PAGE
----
At hatching, Varanus salvadorii is about 45 cm (18 in) long. Reports of the maximal length vary greatly and are the subject of much dispute. Varanus salvadorii possibly attains the greatest length among extant species of lizard. Although it is considerably less massive than the Komodo dragon. Specimens are known to reach at least 244 cm (8.01 ft) in length. but it has been claimed to grow much longer. A specimen measuring 323 cm (10.60 ft) reportedly was caught in Konedobu by Dr. F. Barker. Claims that some specimens considerably exceed such lengths are so far unsupported.
Claims of Varanus salvadorii attaining large weights also are unverified; the species is much slenderer than Komodo dragons of comparable length. The typical reported length of this species is less than 200 cm (6.6 ft) with a matching body mass of about 20 kg (44 lb). However 10 adult specimens were found to weigh only 5 to 6.38 kg (11.0 to 14.1 lb) at a length of 1.16 to 2.25 m (3.8 to 7.4 ft) so even the aforementioned weight is fairly optimistic for this species. The average size of V. salvadorii caught in one study were 99.2 cm (39.1 in) with a weight of 2.02 kg (4.5 lb) but these must have been young specimens.
Varanus salvadorii has mammal-like aerobic abilities; a positive pressure gular pump in the animal’s throat assists lung ventilation. Unlike most lizards that cannot breathe efficiently while running, because of Carrier's constraint, the gular pump of monitor lizards enables them to overcome the effect of one lung at a time being compressed by their running gait. The evolutionary development of the gular pump is functionally analogous to that of the diaphragm in mammals, which ventilates the lung independently of locomotion. Varanus salvadorii may be the species that achieves the greatest running endurance as a result of its gular pump. Investigation supports the idea that gular breathing is an evolutionary development that masks the effect of Carrier's constraint.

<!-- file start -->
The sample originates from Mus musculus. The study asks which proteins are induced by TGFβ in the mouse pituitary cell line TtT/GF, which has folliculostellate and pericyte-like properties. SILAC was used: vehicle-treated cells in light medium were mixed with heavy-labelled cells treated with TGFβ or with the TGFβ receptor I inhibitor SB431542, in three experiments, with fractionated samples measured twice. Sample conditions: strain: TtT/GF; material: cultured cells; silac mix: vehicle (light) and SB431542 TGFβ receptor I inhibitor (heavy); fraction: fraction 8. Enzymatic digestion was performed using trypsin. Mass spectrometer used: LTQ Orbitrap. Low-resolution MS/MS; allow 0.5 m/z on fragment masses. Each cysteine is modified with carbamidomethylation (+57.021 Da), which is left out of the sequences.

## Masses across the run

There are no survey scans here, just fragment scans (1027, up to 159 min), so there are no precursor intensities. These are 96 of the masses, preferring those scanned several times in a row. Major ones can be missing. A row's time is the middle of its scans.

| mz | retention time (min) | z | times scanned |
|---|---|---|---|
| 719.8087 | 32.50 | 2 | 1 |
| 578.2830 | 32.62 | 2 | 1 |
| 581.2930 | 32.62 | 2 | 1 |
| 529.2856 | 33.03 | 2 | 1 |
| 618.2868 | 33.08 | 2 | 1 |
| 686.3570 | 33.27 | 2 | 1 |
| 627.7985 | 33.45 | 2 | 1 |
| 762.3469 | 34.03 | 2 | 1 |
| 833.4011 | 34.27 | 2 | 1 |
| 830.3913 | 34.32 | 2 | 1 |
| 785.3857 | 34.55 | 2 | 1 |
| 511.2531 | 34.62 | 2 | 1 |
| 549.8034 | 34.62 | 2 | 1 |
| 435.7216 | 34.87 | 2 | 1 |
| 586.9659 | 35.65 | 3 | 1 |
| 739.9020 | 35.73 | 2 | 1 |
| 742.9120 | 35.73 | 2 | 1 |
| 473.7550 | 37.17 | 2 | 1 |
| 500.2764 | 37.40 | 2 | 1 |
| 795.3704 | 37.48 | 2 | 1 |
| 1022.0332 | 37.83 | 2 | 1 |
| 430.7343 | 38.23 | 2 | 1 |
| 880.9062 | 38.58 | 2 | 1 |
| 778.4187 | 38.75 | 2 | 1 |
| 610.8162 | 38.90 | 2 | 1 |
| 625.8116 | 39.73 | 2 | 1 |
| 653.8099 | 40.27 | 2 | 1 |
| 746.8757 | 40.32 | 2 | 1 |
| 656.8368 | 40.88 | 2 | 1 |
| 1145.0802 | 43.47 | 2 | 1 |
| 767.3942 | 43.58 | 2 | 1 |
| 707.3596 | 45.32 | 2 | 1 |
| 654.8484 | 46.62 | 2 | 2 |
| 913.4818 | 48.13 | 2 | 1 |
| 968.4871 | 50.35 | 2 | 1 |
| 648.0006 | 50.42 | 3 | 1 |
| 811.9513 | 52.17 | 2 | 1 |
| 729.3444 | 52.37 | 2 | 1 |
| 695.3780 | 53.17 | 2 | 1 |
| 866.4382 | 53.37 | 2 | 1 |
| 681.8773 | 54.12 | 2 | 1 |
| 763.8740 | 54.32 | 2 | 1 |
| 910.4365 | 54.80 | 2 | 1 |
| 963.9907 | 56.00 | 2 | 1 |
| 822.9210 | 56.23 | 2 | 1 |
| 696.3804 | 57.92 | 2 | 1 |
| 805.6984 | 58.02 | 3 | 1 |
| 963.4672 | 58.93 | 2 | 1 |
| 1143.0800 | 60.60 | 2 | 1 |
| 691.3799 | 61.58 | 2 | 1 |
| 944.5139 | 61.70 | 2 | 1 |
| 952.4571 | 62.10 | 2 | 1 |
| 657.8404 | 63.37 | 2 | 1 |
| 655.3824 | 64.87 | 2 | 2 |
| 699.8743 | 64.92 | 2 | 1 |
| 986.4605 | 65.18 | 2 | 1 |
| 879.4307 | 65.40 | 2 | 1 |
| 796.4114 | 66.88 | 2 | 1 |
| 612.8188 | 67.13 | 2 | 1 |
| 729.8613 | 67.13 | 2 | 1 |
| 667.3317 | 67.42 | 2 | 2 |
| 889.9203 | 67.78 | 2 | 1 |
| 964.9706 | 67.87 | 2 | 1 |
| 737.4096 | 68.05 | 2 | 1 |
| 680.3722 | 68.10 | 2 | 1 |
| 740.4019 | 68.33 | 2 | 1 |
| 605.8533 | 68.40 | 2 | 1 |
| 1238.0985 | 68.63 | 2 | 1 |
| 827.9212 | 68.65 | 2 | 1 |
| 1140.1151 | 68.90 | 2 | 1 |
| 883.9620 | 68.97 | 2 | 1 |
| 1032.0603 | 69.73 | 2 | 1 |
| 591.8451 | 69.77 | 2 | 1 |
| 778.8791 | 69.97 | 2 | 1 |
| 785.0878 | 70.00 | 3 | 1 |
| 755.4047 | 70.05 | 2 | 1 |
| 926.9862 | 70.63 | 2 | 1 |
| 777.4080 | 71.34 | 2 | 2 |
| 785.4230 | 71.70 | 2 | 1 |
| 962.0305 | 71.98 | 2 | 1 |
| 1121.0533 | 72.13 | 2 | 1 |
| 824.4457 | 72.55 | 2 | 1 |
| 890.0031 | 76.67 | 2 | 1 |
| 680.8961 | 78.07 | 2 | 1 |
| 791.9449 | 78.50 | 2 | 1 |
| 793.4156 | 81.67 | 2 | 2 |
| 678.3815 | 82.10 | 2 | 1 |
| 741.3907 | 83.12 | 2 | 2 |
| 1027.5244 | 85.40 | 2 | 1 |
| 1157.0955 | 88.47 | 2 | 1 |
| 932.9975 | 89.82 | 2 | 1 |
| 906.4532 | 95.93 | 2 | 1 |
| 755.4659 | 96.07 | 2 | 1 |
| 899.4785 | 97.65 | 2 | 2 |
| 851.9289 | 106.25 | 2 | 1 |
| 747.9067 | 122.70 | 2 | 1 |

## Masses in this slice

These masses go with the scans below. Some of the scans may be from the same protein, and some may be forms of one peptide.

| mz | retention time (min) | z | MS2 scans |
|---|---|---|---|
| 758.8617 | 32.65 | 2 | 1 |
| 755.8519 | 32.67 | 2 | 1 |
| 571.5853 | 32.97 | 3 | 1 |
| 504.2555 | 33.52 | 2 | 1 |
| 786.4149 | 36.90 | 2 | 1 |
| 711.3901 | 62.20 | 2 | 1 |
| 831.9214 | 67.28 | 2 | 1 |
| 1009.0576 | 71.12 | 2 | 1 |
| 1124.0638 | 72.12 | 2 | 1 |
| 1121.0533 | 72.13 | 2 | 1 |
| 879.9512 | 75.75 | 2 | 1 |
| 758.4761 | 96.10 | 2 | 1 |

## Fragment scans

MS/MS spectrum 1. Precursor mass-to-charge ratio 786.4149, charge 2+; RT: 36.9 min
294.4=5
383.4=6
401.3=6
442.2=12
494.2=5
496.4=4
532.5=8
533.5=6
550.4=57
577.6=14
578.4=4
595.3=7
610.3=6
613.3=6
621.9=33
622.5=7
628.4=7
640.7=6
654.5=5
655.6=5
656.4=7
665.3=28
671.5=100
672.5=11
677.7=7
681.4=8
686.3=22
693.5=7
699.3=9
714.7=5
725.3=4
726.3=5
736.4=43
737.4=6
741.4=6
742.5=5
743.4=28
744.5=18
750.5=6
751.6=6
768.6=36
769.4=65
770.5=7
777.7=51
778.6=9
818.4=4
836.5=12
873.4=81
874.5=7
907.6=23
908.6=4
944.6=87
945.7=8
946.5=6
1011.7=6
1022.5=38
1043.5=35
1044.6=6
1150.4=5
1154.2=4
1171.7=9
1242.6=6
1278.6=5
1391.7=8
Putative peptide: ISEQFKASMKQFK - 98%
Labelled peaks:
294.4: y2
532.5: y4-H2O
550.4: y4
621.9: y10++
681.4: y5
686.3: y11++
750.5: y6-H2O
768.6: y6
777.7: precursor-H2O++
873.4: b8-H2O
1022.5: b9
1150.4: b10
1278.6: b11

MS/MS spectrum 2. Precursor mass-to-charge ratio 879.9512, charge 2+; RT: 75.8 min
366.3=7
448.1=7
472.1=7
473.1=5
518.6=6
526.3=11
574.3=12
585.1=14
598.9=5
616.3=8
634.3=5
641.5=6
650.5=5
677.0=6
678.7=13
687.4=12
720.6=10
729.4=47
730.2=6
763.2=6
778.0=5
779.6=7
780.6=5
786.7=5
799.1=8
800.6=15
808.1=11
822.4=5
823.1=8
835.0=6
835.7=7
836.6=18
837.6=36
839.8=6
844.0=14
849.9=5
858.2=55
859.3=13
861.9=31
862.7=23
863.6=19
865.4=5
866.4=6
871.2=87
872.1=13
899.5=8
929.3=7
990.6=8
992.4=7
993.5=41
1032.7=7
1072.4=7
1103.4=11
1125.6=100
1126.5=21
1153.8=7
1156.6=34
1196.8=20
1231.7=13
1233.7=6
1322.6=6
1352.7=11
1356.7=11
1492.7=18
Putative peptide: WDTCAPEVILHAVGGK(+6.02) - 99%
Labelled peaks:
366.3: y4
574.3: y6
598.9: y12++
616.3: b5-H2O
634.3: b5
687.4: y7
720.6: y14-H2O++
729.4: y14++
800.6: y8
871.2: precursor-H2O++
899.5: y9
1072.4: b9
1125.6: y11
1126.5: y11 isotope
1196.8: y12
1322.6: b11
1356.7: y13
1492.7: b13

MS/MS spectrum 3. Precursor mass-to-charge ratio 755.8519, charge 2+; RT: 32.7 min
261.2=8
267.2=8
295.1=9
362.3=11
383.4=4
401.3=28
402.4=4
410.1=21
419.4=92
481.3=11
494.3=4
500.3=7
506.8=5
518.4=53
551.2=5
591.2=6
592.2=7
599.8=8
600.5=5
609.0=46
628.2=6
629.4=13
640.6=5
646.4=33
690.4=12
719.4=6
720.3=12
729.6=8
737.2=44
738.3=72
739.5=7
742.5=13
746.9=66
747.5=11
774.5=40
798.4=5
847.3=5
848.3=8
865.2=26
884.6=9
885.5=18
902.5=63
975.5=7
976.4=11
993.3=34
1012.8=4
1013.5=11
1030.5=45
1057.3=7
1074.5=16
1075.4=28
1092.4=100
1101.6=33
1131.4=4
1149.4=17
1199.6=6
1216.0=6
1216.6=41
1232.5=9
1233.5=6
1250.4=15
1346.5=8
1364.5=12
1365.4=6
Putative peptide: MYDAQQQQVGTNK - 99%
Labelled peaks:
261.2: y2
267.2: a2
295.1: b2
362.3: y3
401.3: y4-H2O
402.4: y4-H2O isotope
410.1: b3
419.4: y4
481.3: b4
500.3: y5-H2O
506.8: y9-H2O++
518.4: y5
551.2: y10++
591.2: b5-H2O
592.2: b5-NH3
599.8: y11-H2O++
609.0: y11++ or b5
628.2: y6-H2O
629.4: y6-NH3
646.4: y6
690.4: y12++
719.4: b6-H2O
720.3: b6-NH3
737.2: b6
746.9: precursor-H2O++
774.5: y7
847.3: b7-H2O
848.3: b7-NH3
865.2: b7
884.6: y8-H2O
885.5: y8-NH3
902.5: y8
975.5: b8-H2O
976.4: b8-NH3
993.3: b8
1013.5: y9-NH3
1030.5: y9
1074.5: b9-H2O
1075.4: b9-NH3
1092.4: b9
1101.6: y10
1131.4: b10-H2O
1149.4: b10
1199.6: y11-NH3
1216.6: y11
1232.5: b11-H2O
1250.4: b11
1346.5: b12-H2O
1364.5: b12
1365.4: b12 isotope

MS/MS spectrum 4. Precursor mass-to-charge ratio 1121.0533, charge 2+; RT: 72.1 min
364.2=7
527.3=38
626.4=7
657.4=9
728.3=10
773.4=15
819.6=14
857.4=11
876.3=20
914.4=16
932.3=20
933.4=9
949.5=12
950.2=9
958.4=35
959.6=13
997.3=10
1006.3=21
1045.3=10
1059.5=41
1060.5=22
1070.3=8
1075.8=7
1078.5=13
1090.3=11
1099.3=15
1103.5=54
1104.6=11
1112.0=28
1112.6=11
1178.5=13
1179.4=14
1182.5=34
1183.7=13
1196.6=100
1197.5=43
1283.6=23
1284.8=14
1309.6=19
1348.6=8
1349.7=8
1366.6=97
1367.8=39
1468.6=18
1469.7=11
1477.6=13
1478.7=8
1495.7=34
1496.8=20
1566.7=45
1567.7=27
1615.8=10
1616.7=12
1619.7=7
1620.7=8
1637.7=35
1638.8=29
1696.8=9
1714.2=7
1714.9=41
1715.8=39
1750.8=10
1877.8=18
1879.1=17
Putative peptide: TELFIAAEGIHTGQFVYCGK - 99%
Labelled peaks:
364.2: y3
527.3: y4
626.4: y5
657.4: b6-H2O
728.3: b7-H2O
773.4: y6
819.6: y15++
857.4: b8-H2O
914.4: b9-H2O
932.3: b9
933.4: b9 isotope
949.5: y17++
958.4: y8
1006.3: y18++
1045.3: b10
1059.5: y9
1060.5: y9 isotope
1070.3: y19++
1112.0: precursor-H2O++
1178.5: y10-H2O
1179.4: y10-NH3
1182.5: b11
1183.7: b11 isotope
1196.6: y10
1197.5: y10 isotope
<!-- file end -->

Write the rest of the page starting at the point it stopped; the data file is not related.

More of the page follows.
Varanus salvadorii is a highly arboreal lizard. It can hang onto branches with its rear legs occasionally using its tail as a prehensile grip. The primary function of the tail however, is as a counterbalance when leaping from branch to branch. As in some other Varanus species, the tail also may be used for defense, as captive specimens may attempt to lash keepers with their tails. This species occasionally is seen in the pet trade, but has a reputation for aggression and unpredictability. Although they are known to rest and bask in trees, they sleep on the ground or submerged in water.
These monitors will rise up on their hind legs to check their surroundings, behavior that also has been documented in Gould's monitors (V. gouldii). They are known to exhibit a warning posture, in which they carry their tails rolled up behind them. According to native belief, they will give a warning call if they see crocodiles. In general V. salvadorii avoids human contact, but its bite is capable of causing infection, like the Komodo dragon's. One fatality was reported from a bite in 1983 when a Papuan woman was bitten and later died from an infection.
The teeth of Varanus salvadorii do not resemble those of other monitor species, which typically are blunt, peglike, and face slightly rearward. Their upper teeth are long, fang-like, set vertically in the jawbone, adapted to hooking into fast-moving prey such as birds, bats, and rodents. Their lower teeth are housed in a fleshy sheath. In the wild, V. salvadorii is the top predator in New Guinea, feeding on birds, eggs, small mammals, and carrion. Natives have reported that it can take down pigs, deer, and hunting dogs, and hauls its prey into the canopy to consume it. Captive specimens have been known to eat fish, frogs, rodents, chickens, and dog food.
This species has been observed hunting prey in a unique fashion for monitor lizards. Rather than following its prey to ambush it from behind, V. salvadorii will stalk its prey and anticipate where it will run, meeting it headlong.
Reproduction of V. salvadorii has only been observed in captivity, so nothing is known about its reproduction in the wild. The egg clutches, comprising four to 12 eggs, are deposited around October to January, with the eggs showing a remarkable difference in dimensions, a phenomenon for which no explanation is known. Dimensions may vary from 7.5 cm × 3.4 cm to 10 cm × 4.5 cm (3.0 in × 1.3 in to 3.9 in × 1.8 in), while weight may vary from 43.3 to 60.8 g (1.53 to 2.14 oz). Most clutches laid in captivity have been infertile, and only four successful breedings have been documented thus far. Hatchlings are about 18 inches (46 cm) long and weigh around 56 g (2.0 oz). Like those of many other monitors, the hatchlings of V. salvadorii are more colorful than adults, and feed primarily on insects and small reptiles.
Varanus salvadorii is currently protected under the CITES Appendix II, which requires an exportation permit for international trade. It is not listed on the IUCN Red List or the Endangered Species Act. It faces threats from deforestation and poaching, as it is hunted and skinned alive by native peoples to make drums, who consider the monitor an evil spirit that "climbs trees, walks upright, breathes fire, and kills men". In 2008, a total of 52 individuals were maintained at 17 zoological parks in the United States, with an unknown number in private collections.